With a motorbike, you can travel around to see the beautiful countryside and visit the villages in and around Luang Namtha (eg. closer to Muang Nalae, Vieng Phouka or Muang Sing). The road to Muang Sing takes about 2 hours and makes for a stunning journey through the national park, with many interesting ethnic villages to visit once you get to Muang Sing. A journey to Vieng Phouka (50km) is worth is for the limestone karst scenery and a visit to the impressive Kao Rao caves of the main road.
Then there a number of waterfalls to be seen, closeby Namtha town is the Nam Dee waterfall and near Muang Sing is the Gneung Phou Ku Lom waterfall.
There are several herbal saunas in Luang Namtha, the most popular being the one next to the Panda Restaurant, down the lane from the Lao Airlines office. It's a very simple rickety shack, but easy to spot (look for the stove) and equipped with separate male/female saunas, a changing room and lockers. The tourist price is 10,000 kip, with optional massages for 30,000. The newest massage and sauna is down the driveway of Minority Restaurant, the standard is slightly higher than some others. See Laos#Bathe for tips on herbal sauna etiquette.
Last but not least, if you liked what you saw, leave a compliment at the People's Complaint Box in front of city hall!
Money: There are two banks and one post office offering change for cash and travellers' cheques, all in the main street the bank next to the tourism office change travellers for 3% commission (minimum of $3). Banque pour le commerce exterieur Laos [BCEL] now has an ATM: but, all-too-often patrons complain of non-delivery of the cash. All BCEL ATM's have a high (20,000Kip) ATM service charge and low transaction limit (1.000,000Kip).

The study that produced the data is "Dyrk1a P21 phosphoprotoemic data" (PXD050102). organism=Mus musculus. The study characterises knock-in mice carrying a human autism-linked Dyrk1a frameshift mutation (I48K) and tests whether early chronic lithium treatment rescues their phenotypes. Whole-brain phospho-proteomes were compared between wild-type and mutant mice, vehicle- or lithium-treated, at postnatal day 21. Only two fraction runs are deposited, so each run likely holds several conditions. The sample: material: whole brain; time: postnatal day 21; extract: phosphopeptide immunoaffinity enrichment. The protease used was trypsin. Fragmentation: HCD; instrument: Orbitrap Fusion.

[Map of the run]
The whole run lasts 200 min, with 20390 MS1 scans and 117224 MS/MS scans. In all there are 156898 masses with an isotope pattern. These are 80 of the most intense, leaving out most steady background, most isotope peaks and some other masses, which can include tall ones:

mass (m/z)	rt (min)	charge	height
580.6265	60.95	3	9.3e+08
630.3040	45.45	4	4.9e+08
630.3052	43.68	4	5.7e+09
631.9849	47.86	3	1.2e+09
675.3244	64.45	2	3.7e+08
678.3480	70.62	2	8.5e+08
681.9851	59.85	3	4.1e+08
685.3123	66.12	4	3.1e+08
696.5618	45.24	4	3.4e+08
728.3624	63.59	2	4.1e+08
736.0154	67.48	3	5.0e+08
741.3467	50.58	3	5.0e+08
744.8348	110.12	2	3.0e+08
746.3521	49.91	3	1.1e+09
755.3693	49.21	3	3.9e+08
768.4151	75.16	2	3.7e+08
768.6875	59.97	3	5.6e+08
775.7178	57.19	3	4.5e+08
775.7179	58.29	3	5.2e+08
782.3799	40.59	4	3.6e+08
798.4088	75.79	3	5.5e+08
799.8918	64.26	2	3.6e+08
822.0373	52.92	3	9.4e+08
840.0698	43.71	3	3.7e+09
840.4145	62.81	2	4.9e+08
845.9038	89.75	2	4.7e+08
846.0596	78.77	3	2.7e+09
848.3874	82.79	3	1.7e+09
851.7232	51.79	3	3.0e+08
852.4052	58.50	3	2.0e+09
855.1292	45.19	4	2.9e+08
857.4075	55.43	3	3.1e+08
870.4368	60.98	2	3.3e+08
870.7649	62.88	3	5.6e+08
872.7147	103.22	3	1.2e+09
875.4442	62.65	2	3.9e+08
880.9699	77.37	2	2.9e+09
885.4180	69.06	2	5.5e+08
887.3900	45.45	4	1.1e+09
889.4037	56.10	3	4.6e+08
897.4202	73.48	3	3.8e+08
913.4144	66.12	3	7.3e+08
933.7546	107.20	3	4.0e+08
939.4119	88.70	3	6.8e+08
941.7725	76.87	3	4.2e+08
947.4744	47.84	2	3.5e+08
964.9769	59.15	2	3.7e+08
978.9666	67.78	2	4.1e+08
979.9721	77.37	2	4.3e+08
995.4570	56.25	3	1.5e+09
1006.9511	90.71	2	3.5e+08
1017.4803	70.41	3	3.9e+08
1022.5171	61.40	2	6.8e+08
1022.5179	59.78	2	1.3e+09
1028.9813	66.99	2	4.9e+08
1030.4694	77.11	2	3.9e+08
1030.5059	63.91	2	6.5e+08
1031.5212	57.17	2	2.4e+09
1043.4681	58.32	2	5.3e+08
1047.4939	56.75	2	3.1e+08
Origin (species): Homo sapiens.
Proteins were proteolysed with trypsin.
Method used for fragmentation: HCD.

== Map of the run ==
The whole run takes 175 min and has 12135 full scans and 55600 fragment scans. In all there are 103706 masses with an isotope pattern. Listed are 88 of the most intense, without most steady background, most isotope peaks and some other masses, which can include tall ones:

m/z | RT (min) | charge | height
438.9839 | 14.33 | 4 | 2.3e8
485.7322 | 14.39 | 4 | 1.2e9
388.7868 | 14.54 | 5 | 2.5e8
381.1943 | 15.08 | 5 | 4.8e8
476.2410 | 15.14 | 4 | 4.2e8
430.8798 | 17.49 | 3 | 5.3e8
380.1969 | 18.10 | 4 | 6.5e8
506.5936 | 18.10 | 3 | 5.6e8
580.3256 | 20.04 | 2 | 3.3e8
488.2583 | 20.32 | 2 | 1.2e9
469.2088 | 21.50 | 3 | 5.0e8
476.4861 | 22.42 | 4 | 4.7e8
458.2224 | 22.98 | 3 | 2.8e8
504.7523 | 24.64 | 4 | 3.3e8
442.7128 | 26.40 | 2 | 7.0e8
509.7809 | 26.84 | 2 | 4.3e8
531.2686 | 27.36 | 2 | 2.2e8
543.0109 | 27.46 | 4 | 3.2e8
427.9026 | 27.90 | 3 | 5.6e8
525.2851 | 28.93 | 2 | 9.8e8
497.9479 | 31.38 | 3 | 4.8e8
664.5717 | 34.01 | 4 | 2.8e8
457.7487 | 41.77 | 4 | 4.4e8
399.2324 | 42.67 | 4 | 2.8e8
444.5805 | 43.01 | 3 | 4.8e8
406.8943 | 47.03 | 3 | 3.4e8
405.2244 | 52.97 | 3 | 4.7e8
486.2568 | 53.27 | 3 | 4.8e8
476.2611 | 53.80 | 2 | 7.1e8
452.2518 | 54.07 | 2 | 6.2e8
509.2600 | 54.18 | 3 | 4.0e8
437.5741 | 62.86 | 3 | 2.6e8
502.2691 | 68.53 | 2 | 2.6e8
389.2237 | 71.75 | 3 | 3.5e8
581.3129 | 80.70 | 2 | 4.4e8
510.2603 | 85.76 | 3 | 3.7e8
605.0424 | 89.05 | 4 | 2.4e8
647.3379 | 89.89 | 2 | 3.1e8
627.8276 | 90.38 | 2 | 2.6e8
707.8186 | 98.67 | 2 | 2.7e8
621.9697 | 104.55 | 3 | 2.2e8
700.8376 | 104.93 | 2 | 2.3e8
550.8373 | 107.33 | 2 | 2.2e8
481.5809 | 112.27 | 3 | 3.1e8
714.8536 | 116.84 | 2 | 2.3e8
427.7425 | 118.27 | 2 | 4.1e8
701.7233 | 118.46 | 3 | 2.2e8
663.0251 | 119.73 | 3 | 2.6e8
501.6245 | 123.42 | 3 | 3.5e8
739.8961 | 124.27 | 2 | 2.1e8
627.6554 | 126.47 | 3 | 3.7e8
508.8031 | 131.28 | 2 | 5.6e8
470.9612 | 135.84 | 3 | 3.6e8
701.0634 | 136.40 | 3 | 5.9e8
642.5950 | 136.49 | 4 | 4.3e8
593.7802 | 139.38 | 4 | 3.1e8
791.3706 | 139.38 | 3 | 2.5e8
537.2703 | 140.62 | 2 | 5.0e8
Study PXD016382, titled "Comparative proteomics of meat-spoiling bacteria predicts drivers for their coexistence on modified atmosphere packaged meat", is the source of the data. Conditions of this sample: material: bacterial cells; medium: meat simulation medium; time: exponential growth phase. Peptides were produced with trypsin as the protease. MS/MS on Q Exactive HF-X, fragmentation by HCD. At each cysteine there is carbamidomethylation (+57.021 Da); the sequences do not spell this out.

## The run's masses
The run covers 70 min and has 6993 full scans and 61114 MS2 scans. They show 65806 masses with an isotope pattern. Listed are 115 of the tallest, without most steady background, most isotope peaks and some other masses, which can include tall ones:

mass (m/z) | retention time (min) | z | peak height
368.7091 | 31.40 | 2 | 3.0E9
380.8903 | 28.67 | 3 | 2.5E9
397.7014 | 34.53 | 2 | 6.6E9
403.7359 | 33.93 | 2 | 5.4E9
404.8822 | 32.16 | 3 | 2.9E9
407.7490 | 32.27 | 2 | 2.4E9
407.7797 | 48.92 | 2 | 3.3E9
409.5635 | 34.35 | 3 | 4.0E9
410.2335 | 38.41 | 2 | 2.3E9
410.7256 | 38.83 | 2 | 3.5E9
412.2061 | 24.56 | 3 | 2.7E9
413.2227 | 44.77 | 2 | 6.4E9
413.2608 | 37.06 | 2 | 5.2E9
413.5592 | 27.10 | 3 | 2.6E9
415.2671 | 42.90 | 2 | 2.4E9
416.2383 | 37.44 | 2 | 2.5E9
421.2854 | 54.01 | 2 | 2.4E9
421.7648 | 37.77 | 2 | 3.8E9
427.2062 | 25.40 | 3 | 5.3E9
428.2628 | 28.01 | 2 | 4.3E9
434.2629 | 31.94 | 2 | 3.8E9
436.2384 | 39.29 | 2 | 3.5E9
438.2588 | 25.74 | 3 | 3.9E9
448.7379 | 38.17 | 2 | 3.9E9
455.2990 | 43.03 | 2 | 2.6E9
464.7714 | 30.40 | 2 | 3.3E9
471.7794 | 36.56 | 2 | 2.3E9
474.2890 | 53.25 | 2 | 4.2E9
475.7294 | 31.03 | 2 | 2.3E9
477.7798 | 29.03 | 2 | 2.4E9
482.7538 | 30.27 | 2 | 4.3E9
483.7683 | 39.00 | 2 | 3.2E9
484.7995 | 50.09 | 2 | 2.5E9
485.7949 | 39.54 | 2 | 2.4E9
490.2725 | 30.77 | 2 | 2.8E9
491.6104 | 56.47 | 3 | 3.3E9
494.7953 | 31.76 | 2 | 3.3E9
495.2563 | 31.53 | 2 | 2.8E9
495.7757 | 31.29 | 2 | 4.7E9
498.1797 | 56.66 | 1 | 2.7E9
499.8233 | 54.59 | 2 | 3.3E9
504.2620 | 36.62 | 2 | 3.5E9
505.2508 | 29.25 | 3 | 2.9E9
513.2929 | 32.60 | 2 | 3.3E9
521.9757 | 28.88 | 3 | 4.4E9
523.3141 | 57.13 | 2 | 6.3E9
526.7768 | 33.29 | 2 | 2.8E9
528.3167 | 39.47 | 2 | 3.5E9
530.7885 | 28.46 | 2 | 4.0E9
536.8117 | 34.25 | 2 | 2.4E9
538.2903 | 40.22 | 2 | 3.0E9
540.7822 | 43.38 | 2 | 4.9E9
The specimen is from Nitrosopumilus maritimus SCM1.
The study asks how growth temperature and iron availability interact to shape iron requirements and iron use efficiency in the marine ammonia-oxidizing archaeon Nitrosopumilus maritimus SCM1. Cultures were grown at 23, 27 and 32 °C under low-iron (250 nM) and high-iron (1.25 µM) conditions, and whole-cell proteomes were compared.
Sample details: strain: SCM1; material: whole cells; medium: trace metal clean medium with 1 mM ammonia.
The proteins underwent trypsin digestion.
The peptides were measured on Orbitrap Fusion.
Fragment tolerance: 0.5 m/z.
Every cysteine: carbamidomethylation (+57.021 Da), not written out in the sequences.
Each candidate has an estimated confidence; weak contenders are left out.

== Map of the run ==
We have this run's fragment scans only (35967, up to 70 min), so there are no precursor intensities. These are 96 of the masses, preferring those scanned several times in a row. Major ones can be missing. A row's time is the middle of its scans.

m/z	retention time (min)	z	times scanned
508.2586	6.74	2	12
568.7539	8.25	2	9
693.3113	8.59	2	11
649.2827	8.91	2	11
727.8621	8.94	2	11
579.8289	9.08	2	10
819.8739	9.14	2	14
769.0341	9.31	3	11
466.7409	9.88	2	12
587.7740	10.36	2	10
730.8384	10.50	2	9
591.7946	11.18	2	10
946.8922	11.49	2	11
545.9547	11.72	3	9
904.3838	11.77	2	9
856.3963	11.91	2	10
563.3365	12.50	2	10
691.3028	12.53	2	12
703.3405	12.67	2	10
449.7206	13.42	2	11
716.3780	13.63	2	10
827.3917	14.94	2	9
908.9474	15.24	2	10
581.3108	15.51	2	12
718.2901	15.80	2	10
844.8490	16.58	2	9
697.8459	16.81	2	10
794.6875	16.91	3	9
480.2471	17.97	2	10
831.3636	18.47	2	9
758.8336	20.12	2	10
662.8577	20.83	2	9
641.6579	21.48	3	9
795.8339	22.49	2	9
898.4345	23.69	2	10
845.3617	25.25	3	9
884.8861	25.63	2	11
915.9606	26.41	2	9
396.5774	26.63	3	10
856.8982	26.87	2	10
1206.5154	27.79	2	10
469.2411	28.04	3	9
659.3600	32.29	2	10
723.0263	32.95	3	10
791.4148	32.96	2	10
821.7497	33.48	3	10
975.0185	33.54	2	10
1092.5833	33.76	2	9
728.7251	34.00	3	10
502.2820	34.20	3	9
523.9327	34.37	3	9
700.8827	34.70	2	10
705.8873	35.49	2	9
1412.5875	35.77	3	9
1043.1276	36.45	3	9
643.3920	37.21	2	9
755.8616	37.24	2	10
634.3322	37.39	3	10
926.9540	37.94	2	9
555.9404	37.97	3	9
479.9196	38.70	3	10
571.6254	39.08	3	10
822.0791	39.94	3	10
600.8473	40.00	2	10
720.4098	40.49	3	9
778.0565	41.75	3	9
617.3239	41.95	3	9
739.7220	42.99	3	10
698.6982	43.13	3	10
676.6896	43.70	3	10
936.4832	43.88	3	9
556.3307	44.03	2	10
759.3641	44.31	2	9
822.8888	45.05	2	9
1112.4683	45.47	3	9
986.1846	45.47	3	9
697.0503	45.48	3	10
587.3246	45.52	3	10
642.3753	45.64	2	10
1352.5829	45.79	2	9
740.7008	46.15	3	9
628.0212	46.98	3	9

There are three sisters of the Akha people travelling from Muang Sing every day to sell their crafts and agricultural products (Opium and ganja) to falang. They are difficult to get rid of, and may follow you around town. Enjoy a bi-lingual conversation with them, it's great fun. If you refuse their wares they might offer you a special treat.
Eating options in Luang Namtha are decent, but pretty much all restaurants serve the same menu of Lao, Thai and ersatz Western dishes at the same prices.
The night market is a good choice if you want to try something new after being on Phat Thai and Sticky Rice for a while. Lao market traders are learning that westerners readily buy their prepared meals, and so there is an option to supplement household income (when the rice paddy isn't otherwise consuming their time). The range on offer runs from soups, Laab, BBQ chicken, beer, good Lao coffee, and various fruits. During daytime, the good Lao food is always on offer at the 'normal' daytime market (opp. Sawngthaew bus station). Sample night market prices July 2012: fried banana with coconut 1,000 kip, corn cob 500 kip, fruit shake 5,000 kip, noodle soup 5,000 kip, ready-made dishes 5,000 kip
Alternatives to the western oriented restaurants include:
Luang Nam Tha is not a party town, things must close by 11pm, but it's easy to find a cold Beerlao.
There are a number of decent guesthouses in town. A few surround the large intersection that can be seen from the bus station. One guesthouse run by a Chinese family even lets patrons borrow bicycles for free.
There are only two even slightly upmarket option in Luang Namtha:
There are a few internet cafes along the main guesthouse strip charging 200 kip per minute. Internet speeds vary. Many guesthouses and restaurants offer free WiFi service.
There is a bus station about 10 km south of the city center. It is readily accessible by Tuk-Tuk and should cost about 10,000 kip/person. Bus tickets can be bought at the bus station. If you buy tickets at a travel agency, they will charge about 10,000 kip commission/person and 20,000 kip/person for the Tuk-Tuk. The Tuk-Tuk driver will buy the bus tickets for you when you reach the bus station. Needless to say, it is far cheaper to buy the tickets at the bus station yourself, and barely any harder. (There is a small guest house and travel snacks at the bus station.)